Nine days before this hearing, Mother contacted her attorney who advised her of the upcoming adjudicatory hearing. Mother absented herself from the adjudicatory hearing though her interests were represented by her attorney. The court entered its adjudicatory findings of fact and conclusions of law finding State had proved by clear and convincing evidence that Child was abused and neglected. His custody was ordered to continue in DSS and a dispositional hearing was set for January 2, 1992, at which Mother did appear. At the conclusion of this hearing the court terminated Mother's parental rights from the bench. 7 This termination was subsequently embodied in a final order which was filed along with the trial court's dispositional findings of fact and conclusions of law. Mother and Child filed separate appeals which we have consolidated.

ISSUE I

WHETHER THE TRIAL COURT ERRED WHEN IT DID NOT DISMISS THIS

ACTION.

Mother, who was not served with actual notice and did not attend the 1991 adjudicatory hearing, asserts the trial court erred when it denied her motion to dismiss for improper service. In support of her assertion, she refers this court to Tulsa Professional Collection Serv. v. Pope, 485 U.S. 478, 108 S.Ct. 1340, 99 L.Ed.2d 565 (1988). 8 There the Supreme Court held if the identity of a probate creditor is known, publication alone does not satisfy due process which requires "notice by mail or other means as certain to ensure actual notice." Id., 485 U.S. at 491, 108 S.Ct. at 1348, 99 L.Ed.2d at 579 (citation omitted). It appears that identification of a party, not their location, was at issue there. Further, that case was remanded to determine "whether 'reasonably diligent efforts' would have identified [the probate creditor.]" Id. (citation omitted). The record before this court supports the trial court's description of State's efforts to locate Child's parents as due and diligent, even "extraordinary."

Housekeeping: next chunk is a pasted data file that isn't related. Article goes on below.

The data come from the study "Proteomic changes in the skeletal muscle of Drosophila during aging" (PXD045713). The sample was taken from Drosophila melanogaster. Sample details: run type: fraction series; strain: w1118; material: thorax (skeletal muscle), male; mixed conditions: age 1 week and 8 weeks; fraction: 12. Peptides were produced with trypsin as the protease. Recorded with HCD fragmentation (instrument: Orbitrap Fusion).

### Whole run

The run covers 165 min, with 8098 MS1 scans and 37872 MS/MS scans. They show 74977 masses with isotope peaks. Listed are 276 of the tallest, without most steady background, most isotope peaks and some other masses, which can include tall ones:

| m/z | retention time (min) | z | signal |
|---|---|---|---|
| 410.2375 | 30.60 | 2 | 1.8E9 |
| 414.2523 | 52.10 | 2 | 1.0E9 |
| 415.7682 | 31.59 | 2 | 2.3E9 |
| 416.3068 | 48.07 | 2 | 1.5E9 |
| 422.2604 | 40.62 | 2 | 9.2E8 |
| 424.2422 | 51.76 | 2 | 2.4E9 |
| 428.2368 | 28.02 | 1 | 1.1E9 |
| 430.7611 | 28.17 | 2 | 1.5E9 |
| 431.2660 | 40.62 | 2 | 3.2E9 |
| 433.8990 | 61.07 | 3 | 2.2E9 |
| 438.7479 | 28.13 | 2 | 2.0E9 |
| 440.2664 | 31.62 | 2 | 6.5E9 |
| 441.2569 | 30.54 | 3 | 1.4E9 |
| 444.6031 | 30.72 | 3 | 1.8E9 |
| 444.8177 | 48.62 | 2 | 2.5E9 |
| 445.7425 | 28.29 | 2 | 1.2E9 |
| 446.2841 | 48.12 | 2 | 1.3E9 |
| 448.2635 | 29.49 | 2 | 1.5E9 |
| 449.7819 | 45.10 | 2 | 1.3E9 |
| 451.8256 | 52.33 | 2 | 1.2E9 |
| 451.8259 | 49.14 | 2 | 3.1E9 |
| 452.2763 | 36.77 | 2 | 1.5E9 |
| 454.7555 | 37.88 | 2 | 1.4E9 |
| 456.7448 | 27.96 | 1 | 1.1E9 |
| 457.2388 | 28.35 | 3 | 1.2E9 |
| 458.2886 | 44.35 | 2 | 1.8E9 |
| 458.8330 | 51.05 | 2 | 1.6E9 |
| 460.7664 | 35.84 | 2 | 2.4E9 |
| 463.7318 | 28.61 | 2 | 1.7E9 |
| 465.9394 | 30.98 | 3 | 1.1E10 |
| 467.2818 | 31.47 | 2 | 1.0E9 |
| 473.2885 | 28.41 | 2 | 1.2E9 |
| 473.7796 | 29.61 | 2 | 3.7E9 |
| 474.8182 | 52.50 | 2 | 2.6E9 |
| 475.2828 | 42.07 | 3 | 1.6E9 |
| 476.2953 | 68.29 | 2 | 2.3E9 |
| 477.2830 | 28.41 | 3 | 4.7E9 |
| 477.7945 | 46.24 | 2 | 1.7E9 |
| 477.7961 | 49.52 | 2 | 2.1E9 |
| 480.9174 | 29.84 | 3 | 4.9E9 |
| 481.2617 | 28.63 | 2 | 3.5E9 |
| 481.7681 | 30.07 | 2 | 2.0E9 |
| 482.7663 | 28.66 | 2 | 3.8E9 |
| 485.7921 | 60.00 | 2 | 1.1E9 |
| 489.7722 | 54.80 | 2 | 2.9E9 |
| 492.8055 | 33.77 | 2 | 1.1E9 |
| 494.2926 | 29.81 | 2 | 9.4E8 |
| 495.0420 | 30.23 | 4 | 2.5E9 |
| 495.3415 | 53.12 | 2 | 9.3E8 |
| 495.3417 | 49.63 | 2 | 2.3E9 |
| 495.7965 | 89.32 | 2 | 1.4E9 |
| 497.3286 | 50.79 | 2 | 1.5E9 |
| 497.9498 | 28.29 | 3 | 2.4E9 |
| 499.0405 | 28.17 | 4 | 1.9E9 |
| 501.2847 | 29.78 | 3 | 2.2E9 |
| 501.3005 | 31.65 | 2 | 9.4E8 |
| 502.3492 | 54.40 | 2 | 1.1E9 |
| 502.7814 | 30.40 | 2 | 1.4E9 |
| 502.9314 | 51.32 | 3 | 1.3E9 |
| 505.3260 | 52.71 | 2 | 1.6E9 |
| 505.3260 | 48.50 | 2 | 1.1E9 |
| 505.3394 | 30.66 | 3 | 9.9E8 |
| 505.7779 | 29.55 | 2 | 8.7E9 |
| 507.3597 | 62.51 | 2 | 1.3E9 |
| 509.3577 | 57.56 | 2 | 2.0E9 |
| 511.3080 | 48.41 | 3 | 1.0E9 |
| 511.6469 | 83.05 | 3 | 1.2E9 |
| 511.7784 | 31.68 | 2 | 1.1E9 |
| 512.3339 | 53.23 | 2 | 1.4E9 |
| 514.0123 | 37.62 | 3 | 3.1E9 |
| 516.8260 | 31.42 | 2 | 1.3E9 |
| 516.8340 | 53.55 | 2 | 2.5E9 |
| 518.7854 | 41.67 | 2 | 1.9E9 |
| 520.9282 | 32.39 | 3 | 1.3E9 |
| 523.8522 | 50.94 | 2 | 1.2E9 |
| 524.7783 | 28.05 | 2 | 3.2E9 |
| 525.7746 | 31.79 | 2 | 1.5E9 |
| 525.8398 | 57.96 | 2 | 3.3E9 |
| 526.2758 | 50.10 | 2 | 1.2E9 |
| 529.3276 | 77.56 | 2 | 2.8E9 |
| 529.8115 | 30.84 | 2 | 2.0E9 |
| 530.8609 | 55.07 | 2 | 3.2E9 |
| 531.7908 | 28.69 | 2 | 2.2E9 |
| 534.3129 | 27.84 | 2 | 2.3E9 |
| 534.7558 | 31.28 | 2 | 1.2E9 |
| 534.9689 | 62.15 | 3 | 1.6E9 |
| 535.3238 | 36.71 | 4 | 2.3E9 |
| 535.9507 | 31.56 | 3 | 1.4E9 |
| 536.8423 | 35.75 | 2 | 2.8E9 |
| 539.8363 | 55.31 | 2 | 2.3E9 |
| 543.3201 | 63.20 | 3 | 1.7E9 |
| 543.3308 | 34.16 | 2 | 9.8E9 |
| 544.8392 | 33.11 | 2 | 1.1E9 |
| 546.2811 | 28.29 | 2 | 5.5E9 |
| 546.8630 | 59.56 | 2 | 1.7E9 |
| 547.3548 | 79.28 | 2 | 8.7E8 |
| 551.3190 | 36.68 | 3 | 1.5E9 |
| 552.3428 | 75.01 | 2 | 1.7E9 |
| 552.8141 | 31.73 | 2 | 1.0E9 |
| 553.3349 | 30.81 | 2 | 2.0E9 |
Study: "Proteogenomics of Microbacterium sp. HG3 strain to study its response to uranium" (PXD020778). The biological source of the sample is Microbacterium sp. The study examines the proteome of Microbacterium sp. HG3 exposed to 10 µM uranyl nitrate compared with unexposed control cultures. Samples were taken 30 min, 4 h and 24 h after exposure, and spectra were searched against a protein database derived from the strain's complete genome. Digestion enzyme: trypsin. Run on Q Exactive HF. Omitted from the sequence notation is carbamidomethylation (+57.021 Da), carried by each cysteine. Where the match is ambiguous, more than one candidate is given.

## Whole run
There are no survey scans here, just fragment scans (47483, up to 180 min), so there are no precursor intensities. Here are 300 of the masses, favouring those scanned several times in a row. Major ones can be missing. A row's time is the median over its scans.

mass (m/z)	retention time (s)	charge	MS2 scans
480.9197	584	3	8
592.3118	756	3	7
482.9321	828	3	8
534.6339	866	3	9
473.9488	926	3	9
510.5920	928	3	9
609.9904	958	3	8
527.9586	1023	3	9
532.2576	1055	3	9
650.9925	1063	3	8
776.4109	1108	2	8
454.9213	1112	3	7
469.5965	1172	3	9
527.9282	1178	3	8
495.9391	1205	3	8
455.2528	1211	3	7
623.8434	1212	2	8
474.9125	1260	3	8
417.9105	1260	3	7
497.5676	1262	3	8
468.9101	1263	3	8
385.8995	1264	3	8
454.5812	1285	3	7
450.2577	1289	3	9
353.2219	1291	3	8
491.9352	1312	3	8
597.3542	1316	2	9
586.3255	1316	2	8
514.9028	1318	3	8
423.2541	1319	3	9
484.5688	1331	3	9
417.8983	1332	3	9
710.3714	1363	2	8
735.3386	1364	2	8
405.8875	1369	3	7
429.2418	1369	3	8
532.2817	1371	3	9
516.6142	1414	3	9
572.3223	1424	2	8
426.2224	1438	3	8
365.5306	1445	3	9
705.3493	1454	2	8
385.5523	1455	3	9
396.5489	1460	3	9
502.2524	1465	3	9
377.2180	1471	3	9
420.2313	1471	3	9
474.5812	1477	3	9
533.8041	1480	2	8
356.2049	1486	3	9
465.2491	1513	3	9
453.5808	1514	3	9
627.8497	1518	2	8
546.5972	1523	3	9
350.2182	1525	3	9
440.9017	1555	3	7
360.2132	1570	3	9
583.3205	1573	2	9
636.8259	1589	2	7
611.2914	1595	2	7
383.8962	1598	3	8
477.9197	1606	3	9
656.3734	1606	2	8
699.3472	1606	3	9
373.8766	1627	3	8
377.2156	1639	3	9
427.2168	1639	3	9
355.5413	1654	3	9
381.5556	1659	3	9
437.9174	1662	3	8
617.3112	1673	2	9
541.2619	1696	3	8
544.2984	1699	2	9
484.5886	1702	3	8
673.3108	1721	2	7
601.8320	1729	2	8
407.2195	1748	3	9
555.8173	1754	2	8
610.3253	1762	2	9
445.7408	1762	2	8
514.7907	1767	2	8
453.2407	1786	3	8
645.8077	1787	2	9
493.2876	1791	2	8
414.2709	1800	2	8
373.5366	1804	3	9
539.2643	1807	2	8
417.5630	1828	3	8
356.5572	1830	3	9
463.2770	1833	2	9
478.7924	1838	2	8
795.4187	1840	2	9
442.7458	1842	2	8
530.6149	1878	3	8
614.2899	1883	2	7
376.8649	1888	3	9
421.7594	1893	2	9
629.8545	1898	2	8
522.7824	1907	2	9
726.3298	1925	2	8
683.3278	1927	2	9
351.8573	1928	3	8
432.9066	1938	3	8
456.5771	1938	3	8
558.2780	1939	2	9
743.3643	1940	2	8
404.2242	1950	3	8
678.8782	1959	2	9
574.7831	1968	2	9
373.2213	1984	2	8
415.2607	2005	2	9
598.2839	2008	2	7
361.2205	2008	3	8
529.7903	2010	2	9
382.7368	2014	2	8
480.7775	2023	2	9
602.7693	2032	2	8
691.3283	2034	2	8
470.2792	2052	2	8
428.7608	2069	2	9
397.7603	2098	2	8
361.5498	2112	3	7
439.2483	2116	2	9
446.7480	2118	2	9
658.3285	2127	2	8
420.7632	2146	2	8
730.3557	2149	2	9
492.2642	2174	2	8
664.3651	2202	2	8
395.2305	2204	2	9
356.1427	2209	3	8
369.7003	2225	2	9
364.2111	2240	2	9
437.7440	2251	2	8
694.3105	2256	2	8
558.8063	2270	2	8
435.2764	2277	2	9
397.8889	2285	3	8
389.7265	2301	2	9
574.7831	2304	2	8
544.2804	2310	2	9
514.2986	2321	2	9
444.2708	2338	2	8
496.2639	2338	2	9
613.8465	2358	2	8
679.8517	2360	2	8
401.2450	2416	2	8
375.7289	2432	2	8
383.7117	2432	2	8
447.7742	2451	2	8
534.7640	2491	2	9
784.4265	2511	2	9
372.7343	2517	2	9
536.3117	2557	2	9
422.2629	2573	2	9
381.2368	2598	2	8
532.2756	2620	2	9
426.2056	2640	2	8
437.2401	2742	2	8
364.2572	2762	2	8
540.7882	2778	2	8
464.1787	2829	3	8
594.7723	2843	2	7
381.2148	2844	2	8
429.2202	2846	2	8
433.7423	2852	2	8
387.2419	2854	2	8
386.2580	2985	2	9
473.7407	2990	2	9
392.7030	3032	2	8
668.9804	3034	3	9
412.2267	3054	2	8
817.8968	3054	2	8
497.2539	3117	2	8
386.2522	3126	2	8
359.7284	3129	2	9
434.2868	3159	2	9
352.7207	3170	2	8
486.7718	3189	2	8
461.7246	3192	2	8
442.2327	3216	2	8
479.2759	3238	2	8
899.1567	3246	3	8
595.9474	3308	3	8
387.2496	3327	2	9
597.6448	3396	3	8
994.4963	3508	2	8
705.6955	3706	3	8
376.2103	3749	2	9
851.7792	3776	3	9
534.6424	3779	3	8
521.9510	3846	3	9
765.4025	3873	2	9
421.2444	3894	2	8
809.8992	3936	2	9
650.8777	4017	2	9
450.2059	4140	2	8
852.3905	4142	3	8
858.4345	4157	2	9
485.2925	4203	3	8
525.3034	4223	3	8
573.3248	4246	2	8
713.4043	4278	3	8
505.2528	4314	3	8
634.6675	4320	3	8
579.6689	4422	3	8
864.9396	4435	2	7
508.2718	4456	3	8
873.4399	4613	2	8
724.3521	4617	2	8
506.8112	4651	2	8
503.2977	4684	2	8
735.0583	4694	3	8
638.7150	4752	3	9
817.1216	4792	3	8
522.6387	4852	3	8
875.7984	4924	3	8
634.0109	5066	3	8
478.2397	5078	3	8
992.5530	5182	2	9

Service by publication is permitted upon a party who is out of state and who "on inquiry cannot be found[.]" SDCL 26-7A-48; In re J.W.W., 334 N.W.2d 513, 516 (S.D.1983). 9 Mother disappeared August 7, 1990. Eight months later, DSS filed a second amended petition requesting termination of parental rights. No one had heard from Mother since August and she could not be located, so State moved to make service by publication in newspapers in the last known locations of Child's parents. Though Mother's attorney did not know where Mother was, he resisted State's motion and State's motion was denied. State was ordered to continue its attempts to make personal service. On August 15, State renewed its motion which was granted at a September 4 hearing. Even so, the court stated it wanted to wait "at least a couple weeks for the word to get out if it is going to get out" before scheduling a hearing date.

After fourteen months of silence, and barely a week before the hearing, Mother contacted her attorney who advised her of the October 23 adjudicatory hearing which could lead to termination of her parental rights. She did not tell her attorney where she was or how she could be located. A party will not be heard to complain that service was defective where the inability to achieve personal service was due to the complaining party's decision to make it impossible to be served personally. See In re B.A.R., 344 N.W.2d 90, 92 (S.D.1984) ("If the mother was at all injured by the lack of notice, it was her own doing." Id.). We need not decide whether Tulsa Professional Collection Serv. is applicable to the instant facts as its holding was complied with: Mother had actual notice. Further, her attorney represented her interests. The court did not err when it denied Mother's motion to dismiss.